By the 20th century, Willimansett village had developed into quintessential Americana with a high percentage of French Canadian inhabitants. In total, Chicopee became four distinct commercial and political sub-divisions, each with its own ethnic makeup representing its own special interests and, much too frequently, in conflict with each other.

Located between Fairview and Willimansett, the Smith Highlands section once had its own school (first and second grades), Holyoke Street Railway bus service from Ingham Street across Irene, Factory, and Prospect streets, and two locally owned markets. The former Robert's Pond swimming area was a popular summer attraction, and the fields where the current Bellamy Junior High School is located were a popular sledding and skiing location winters.

Fairview

Fairview is the northernmost neighborhood (village) in Chicopee and originally included the lands that are now part of Westover ARB. Primarily agricultural, Fairview was known for its tobacco farms. After 1939, Westover helped to rapidly develop the village into a residential and commercial district. Memorial Drive (Route 33) flows north–south connecting Chicopee Falls with South Hadley.

Aldenville

On August 18, 1870, Edward Monroe Alden purchased 600 acres of land just east of Willimansett for the sum of $9,000 with the intent to create a "little city on the hill," which would become Aldenville. In 1890, he began laying out streets which he named for family members and divided the land up into 60-by-170 feet lots. French-Canadian factory workers from Chicopee Falls, Cabotville (Chicopee Center), and Holyoke began to build up the community. Sold for a selling price of $150 with $10 down, the first house was bought and built by French-Canadian builder and carpenter Marcellin Croteau. [20]

Partition from Springfield and modern history

Seal of the former Town of Chicopee, prior to its incorporation as a city in 1890 ChicopeeTownMA-seal.png
Seal of the former Town of Chicopee, prior to its incorporation as a city in 1890
Basilica of Saint Stanislaus, Bishop & Martyr Basilica of St. Stanislaus, Chicopee MA.jpg
Basilica of Saint Stanislaus, Bishop & Martyr

The villages of Cabotville, Chicopee Falls, Willimansett, and Fairview (and the lands that would become Aldenville) remained a part of Springfield, Massachusetts, from 1636 until 1848, when they were partitioned to form the Town of Chicopee. Political factions in Springfield had wished to keep Springfield a "town," instead of becoming a "city," which would give it a mayoral form of government. To keep Springfield sufficiently unpopulated to subvert a state regulation that would have required it to become a city, they partitioned Chicopee, which contained approximately 2/5 of Springfield's land area, and nearly half of its population.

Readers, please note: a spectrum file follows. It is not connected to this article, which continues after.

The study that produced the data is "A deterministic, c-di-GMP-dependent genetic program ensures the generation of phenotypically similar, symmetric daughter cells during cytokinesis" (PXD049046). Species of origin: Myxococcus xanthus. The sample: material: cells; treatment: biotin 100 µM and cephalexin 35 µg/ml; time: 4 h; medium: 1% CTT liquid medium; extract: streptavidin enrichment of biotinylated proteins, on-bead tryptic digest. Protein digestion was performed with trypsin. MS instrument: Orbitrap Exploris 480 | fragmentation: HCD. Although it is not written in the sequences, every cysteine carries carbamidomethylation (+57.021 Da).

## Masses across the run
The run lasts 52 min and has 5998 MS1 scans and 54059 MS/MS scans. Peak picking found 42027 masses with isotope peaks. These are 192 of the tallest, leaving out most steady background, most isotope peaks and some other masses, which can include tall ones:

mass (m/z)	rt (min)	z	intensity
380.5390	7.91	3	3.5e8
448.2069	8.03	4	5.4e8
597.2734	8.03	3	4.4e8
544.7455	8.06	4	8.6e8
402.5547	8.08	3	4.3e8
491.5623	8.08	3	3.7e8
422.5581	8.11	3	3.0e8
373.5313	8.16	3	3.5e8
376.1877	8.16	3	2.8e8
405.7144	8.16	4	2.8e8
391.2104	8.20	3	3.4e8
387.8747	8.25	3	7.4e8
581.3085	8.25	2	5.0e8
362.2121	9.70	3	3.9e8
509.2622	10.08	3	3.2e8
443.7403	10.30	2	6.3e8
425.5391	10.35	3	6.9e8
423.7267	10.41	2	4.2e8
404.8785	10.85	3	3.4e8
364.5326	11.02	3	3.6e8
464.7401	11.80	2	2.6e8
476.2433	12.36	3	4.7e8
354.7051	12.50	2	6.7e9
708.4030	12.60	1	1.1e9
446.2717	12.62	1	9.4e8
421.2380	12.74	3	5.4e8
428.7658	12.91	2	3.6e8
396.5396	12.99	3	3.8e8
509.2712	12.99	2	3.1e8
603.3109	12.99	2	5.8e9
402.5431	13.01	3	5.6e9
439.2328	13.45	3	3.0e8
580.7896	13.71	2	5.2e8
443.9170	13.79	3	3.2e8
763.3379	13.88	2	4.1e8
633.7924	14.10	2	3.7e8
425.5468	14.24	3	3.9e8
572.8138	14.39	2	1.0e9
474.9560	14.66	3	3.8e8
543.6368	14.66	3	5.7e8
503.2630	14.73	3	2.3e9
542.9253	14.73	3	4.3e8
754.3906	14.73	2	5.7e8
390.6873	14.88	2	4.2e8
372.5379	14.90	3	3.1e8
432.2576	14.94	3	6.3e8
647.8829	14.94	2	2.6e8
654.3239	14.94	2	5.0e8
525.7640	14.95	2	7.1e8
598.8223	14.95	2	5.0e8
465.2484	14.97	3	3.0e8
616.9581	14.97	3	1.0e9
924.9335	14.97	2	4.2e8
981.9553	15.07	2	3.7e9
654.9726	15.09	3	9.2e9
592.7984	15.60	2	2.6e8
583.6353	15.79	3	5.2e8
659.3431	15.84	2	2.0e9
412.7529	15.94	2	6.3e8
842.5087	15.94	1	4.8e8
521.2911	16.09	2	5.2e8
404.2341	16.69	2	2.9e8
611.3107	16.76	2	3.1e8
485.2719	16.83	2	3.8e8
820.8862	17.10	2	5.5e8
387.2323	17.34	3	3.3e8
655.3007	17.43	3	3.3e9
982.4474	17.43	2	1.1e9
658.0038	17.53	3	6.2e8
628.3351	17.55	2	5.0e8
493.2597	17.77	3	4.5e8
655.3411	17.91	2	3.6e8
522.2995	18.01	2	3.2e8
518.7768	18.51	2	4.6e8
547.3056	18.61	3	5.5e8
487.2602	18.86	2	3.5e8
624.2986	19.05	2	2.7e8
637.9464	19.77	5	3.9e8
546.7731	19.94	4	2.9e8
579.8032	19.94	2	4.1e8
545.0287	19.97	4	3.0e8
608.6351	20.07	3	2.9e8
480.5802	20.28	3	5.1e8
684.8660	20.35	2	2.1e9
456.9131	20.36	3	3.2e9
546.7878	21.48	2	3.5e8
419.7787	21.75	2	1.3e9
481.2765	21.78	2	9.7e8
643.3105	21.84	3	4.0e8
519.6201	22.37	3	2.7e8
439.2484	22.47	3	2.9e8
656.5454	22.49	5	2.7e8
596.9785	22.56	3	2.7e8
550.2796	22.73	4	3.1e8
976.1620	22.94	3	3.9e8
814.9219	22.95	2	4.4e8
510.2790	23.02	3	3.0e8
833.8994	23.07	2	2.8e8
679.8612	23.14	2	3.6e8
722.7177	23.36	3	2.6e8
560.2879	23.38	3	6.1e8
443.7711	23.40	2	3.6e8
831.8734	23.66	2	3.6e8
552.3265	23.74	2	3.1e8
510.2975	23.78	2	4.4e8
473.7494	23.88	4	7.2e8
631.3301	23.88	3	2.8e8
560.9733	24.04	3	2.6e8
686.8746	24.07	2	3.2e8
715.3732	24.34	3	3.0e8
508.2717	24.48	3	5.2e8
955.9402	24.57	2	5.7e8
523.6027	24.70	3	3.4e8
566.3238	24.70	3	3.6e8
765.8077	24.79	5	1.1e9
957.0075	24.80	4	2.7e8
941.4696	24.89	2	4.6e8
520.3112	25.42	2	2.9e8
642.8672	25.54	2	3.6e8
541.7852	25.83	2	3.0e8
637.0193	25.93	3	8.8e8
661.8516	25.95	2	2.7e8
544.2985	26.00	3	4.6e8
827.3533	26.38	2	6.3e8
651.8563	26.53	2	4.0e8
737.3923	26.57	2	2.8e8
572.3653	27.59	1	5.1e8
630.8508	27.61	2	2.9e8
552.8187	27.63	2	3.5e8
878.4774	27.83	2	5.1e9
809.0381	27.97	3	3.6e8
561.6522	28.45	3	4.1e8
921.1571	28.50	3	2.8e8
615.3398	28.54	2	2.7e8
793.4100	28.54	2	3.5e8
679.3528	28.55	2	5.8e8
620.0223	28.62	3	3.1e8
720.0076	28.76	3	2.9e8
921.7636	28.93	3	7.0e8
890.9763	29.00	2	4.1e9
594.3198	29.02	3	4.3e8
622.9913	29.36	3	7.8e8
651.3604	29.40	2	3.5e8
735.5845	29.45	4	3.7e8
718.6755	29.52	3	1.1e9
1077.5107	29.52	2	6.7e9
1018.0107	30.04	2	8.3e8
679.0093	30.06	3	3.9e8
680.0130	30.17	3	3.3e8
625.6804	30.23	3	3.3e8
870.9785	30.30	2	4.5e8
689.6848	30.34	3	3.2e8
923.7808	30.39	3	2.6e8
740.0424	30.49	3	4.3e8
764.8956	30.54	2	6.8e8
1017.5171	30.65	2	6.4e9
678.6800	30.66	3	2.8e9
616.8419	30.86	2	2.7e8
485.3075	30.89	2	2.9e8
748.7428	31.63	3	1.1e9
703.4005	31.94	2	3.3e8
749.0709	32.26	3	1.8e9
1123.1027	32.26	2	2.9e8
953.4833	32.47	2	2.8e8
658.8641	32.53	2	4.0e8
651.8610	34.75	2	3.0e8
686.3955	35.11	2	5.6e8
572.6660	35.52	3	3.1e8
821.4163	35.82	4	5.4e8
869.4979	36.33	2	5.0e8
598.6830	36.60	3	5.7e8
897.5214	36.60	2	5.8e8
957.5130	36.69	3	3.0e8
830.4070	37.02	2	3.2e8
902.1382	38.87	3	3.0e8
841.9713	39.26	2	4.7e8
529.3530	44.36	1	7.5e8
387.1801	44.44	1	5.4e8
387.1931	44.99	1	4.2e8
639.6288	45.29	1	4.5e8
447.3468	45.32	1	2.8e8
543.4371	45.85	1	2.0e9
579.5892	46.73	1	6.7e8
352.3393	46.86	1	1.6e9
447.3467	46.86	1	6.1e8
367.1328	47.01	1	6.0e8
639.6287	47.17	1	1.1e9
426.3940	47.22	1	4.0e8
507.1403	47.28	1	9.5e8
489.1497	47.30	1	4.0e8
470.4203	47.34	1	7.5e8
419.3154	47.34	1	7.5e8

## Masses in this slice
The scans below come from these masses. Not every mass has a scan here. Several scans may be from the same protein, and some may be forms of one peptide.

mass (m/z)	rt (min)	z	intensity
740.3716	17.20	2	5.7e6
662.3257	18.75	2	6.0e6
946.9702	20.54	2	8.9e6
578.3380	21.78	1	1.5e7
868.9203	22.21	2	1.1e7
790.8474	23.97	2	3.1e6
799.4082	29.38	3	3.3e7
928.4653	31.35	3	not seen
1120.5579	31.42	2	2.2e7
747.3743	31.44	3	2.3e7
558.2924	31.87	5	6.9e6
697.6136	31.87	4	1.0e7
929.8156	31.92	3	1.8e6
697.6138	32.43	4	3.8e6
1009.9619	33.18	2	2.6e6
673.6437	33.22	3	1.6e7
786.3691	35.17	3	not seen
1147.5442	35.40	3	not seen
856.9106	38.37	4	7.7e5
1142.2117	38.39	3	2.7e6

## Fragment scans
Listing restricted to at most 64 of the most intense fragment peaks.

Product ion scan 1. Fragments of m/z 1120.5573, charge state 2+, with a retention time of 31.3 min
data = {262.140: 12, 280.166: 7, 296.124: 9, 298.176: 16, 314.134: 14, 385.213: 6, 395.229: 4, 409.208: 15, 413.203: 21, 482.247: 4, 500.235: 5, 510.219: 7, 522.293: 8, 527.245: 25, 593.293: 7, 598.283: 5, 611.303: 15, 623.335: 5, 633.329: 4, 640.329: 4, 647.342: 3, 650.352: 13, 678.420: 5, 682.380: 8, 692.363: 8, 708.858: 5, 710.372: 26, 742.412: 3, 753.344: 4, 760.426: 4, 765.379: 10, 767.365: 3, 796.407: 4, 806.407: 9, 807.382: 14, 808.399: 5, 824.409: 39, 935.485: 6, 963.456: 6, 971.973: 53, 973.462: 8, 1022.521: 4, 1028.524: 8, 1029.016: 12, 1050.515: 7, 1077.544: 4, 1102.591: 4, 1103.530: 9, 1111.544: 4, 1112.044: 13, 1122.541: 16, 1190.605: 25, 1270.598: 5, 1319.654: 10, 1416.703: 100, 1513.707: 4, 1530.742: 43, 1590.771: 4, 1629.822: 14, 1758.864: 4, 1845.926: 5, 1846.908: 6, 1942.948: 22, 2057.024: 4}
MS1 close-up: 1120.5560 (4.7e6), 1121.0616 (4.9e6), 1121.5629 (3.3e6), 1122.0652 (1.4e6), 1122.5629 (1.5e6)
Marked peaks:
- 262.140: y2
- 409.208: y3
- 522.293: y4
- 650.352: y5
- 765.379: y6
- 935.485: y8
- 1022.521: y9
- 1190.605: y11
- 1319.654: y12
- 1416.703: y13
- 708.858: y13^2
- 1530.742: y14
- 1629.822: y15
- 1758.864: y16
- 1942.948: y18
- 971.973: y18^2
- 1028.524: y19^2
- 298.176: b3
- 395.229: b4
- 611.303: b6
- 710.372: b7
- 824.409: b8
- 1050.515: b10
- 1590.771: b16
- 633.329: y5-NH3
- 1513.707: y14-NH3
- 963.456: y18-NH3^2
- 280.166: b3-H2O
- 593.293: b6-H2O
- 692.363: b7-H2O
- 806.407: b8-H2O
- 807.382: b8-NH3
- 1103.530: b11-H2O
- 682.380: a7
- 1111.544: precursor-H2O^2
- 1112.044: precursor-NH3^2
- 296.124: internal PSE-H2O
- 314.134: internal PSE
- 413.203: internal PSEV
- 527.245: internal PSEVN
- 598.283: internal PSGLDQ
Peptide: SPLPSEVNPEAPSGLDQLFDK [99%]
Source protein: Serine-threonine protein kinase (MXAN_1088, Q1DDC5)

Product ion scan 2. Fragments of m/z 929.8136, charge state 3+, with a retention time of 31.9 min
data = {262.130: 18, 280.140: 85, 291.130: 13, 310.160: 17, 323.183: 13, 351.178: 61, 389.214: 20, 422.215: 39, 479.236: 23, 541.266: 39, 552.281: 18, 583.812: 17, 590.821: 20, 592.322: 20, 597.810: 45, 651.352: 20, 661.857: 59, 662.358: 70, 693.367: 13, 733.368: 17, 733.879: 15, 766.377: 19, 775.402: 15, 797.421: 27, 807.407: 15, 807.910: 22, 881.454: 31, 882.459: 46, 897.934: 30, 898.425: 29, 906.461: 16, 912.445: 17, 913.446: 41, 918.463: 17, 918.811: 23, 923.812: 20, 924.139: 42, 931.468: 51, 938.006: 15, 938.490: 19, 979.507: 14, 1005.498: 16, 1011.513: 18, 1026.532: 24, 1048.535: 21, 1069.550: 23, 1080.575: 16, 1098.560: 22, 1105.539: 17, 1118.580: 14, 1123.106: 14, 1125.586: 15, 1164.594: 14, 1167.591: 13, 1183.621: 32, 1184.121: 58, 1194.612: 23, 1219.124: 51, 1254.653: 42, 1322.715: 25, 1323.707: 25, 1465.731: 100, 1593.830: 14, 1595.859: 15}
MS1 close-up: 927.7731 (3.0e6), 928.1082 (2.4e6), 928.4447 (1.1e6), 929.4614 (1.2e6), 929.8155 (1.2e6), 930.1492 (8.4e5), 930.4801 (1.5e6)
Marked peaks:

Regardless of the partition, Springfield became a city only four years after the partition of Chicopee. Both cities continued to flourish for over a century after the partition.

On April 18, 1890, the community was granted a charter as a city by the Massachusetts General Court. George Sylvester Taylor (1822–1910) became Chicopee's first mayor on January 5, 1891.

Westover Field was created by a war-readiness appropriation signed by president Franklin D. Roosevelt in 1939. The site used to be tobacco crop fields east of and part of Fairview, east of Aldenview, and northern Willimansett. It was assigned to the United States Army Air Corps Northeast Air District. It was renamed Westover Air Force Base in 1948 after that Air Force's creation as a separate service. In 1974 SAC leadership turned the base over to the Air Force Reserve.

In 1991, St. Stanislaus Bishop and Martyr Church, located on Front Street, was proclaimed a minor basilica by Pope John Paul II.

Geography

Chicopee is located at 42°10′13″N72°35′19″W / 42.17028°N 72.58861°W / 42.17028; -72.58861 (42.170159, -72.588630). [21]

The city is made up of several neighborhoods; the result of the city's origin as a collection of four villages in the northernmost part of Springfield, which seceded from it in 1848. Chicopee Falls, Chicopee Center (Cabotville), Fairview, and Willimansett continued to develop. In the early 1900s, Aldenville developed as a distinct community. Since then, the city has filled in most of its open space resulting in a number of new neighborhoods. These neighborhoods include Chicomansett, Ferry Lane, Sandy Hill and the geographically isolated Burnett Road neighborhood.

The city is bordered by Holyoke to the northwest, West Springfield to the southwest, Springfield to the south, Ludlow to the east, Granby to the northeast and South Hadley to the north. Chicopee is located 29 miles (47 km) away from Hartford, 89 miles (143 km) away from Boston, 90 miles (140 km) from Albany and 140 miles (230 km) from New York City.

According to the United States Census Bureau, the city has a total area of 23.9 square miles (62 km2), of which 22.9 square miles (59 km2) is land and 1.0 square mile (2.6 km2) (4.31%) is water. The Chicopee River flows through the south part of the city, emptying into the Connecticut River. Many ponds, lakes, and streams are part of the Chicopee River or Connecticut River watersheds.

Willimansett, and portions of the Center and Falls are on low land, with Aldenville, Fairview, Westover, and the Burnett Road neighborhoods on an elevated plateau. At 288 feet, the highest elevation in the city is on Old Lyman Road, in the Fairview section.